Originally Posted by meeks32
I just got back from seeing this and Im not sure what everyone is complaining about.
I don't know about "everyone", but my main complaint was a missed opportunity for emotional connection with the audience.
The movie starts off by introducing a character that was inside his brother's mind at the very moment his brother died, experiencing everything his older sibling did in his final moments. Why wasn't this part of the story told the way the main character was introduced in Pixar's 'Up'
? When old man Karl loses his wife, I could hear sniffles throughout the audience. No dialogue needed, and he wasn't even mind-melding with her at the time. There's no reason 'Pacific Rim'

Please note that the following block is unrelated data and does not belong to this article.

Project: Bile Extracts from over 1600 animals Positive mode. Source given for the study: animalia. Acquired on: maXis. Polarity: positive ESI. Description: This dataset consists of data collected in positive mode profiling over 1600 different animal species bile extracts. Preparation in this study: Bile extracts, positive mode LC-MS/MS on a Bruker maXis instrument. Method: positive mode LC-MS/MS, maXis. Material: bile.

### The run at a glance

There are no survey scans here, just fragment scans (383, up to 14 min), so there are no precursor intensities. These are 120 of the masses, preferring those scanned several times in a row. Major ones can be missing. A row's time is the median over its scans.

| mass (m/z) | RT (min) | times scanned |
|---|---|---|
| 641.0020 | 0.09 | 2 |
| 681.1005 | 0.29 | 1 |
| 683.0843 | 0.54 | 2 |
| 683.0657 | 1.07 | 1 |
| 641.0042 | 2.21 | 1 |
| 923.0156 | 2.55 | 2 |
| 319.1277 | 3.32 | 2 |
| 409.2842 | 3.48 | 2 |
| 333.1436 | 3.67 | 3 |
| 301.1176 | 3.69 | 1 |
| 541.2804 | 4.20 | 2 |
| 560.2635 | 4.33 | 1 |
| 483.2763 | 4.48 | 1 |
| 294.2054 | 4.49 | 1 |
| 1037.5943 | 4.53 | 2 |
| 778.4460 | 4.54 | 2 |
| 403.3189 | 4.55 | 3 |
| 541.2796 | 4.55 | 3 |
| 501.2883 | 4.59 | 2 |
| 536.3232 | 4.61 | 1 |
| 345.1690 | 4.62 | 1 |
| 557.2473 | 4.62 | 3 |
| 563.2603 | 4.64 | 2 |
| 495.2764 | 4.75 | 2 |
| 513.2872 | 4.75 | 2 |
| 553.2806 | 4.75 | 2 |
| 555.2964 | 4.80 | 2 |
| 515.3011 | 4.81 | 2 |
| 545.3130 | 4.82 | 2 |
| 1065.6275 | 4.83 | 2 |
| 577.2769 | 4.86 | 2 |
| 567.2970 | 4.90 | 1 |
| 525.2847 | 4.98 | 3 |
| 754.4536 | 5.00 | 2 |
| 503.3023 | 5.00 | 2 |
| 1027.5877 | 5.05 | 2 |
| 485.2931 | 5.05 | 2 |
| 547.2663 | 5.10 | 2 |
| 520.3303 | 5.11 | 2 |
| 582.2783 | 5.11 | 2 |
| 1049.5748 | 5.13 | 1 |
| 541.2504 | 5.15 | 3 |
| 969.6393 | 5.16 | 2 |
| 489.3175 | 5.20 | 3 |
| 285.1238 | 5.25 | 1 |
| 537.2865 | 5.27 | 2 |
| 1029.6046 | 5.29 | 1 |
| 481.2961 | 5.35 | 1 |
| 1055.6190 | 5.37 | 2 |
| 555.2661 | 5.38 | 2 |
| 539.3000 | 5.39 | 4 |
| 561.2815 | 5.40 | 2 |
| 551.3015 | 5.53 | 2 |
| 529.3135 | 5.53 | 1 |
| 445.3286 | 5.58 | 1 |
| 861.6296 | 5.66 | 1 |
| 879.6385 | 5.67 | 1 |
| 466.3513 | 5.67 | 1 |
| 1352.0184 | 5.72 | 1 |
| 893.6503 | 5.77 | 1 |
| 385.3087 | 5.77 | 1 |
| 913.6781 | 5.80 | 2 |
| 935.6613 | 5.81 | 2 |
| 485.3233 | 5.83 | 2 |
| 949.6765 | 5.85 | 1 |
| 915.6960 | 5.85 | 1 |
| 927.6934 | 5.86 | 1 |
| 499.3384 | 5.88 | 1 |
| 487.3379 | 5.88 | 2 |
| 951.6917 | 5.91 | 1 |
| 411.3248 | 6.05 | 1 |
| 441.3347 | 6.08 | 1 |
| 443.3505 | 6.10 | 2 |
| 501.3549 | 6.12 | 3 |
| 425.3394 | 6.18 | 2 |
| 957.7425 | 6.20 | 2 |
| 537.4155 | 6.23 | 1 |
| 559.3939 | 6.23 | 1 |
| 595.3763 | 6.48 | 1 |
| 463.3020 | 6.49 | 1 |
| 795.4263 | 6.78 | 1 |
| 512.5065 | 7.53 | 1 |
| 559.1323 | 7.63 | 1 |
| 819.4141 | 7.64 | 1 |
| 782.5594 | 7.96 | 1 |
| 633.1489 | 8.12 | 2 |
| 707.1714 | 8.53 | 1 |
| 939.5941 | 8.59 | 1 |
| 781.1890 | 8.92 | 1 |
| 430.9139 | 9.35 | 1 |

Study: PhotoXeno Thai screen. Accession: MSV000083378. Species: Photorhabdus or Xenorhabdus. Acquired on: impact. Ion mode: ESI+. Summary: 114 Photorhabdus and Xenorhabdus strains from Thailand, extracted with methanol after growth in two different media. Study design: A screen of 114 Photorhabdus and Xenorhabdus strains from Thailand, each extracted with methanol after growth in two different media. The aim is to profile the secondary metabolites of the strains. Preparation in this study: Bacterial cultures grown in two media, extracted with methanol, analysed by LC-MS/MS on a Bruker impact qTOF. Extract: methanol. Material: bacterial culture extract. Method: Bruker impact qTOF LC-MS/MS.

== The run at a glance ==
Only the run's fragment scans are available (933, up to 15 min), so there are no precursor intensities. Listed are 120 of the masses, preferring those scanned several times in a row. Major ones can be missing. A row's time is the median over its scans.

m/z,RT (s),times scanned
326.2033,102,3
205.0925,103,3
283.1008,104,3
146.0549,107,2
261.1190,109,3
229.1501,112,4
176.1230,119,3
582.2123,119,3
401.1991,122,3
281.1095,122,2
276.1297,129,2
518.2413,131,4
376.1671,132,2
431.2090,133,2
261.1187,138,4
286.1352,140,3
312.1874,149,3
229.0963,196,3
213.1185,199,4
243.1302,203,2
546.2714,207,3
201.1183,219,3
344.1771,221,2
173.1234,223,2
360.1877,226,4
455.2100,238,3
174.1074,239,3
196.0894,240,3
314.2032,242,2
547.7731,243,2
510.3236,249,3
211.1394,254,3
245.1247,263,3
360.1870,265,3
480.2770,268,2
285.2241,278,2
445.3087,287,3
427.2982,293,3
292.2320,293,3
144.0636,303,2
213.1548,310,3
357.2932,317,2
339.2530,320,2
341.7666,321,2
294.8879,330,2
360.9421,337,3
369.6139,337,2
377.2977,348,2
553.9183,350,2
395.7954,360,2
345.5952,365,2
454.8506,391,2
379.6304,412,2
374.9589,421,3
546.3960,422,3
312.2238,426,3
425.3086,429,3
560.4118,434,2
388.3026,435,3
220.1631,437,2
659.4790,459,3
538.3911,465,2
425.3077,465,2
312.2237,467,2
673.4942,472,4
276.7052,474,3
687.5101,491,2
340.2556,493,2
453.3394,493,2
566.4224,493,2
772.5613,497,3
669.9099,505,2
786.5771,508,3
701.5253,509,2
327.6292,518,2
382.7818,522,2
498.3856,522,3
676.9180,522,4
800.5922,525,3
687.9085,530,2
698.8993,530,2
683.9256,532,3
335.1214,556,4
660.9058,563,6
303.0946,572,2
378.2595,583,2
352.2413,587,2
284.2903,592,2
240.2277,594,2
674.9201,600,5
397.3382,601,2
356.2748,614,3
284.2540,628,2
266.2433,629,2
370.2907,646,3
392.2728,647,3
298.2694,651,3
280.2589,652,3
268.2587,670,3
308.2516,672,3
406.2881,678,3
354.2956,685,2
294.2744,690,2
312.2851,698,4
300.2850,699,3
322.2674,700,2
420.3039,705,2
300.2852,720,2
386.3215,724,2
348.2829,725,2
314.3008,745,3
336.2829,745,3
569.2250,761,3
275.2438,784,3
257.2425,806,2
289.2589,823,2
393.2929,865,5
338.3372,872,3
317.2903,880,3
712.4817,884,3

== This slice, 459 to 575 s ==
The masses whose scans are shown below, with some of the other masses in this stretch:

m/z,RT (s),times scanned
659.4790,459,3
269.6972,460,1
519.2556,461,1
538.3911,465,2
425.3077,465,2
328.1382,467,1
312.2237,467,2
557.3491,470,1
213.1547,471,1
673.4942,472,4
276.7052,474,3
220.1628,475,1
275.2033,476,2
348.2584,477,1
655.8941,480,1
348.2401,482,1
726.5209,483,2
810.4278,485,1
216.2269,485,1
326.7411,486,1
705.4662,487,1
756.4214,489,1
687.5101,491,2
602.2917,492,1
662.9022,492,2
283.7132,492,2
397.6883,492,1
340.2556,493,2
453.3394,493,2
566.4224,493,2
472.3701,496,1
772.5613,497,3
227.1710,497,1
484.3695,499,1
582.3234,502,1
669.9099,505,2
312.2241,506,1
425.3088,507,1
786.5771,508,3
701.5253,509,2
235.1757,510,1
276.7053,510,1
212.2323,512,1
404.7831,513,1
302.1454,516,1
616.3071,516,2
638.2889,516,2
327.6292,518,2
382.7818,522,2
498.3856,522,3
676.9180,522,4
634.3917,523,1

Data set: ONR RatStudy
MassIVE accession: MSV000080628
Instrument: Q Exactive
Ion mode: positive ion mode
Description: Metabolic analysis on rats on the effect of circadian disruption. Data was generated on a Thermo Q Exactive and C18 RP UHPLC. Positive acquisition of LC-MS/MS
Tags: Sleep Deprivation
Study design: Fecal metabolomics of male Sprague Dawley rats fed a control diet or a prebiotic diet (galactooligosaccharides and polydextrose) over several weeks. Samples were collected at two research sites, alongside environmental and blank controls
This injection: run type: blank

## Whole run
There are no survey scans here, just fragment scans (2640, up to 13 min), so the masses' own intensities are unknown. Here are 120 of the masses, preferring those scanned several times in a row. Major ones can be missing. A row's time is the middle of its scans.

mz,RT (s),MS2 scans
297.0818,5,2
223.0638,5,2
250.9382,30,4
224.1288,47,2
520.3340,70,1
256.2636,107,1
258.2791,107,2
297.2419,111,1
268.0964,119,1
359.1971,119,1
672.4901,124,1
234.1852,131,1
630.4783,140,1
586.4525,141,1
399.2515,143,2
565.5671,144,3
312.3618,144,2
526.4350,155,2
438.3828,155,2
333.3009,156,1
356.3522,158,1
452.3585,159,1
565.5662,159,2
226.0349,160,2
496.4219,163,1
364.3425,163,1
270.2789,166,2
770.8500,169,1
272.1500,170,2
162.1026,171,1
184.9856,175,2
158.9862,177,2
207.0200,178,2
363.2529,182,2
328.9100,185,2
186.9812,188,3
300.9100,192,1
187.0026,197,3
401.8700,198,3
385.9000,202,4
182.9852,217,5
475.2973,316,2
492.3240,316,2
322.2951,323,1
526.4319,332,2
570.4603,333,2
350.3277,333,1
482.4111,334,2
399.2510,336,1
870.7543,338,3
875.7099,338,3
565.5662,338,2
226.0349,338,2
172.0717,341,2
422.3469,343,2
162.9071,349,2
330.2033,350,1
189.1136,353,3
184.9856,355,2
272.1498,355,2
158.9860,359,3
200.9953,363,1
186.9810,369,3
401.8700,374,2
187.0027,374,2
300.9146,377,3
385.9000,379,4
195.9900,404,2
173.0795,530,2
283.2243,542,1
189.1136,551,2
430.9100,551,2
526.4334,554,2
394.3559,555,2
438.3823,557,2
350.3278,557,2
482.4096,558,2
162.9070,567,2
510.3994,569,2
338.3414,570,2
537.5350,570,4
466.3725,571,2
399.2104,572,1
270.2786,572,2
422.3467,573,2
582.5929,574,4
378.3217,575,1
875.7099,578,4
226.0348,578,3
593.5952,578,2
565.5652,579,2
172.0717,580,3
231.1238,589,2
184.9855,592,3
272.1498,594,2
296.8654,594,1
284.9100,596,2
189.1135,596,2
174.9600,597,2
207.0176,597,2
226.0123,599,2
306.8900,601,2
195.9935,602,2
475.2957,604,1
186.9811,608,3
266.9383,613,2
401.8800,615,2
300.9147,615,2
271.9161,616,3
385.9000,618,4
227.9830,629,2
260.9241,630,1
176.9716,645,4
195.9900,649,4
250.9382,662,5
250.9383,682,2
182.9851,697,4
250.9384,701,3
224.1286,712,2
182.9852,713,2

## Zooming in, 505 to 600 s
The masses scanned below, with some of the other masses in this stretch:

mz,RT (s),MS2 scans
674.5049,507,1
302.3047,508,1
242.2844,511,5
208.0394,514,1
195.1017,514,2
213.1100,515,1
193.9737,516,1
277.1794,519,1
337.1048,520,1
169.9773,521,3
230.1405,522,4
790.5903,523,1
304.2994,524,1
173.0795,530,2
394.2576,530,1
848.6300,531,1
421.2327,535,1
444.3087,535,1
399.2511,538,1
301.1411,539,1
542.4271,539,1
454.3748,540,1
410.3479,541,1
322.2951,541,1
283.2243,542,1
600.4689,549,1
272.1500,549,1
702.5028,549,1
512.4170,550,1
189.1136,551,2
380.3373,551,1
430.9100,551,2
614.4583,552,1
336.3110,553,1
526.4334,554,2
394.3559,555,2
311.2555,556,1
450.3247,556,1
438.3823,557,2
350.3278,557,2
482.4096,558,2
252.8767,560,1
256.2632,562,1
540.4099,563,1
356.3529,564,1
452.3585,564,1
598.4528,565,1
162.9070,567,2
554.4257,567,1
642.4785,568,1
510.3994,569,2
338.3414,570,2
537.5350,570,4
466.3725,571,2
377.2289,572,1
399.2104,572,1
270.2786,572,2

shouldn't have been able to drive a similarly emotional hook into the viewer.
Then we're introduced to another character that watched everything (and everyone) she loved get destroyed before her eyes, with only a child's comprehension to make sense of what just happened. Compare that scene to the moment in 'E.T.'
when Gertie has to watch an alien get zapped with defibrillator paddles as it dies. Come on, it's a rubber puppet and the audience was bawling. I know Del Toro could have gotten more out of that scene with the little girl because I saw him do exactly that in Pan's Labyrinth'
. Don't know why he didn't do that here, since it would have been the perfect antidote for an effects heavy film.
Like I said in a previous post: I went in wanting to love this film, but ended up just liking it. Nothing wrong with that, but it could have been so much more. What a missed opportunity for some real emotion.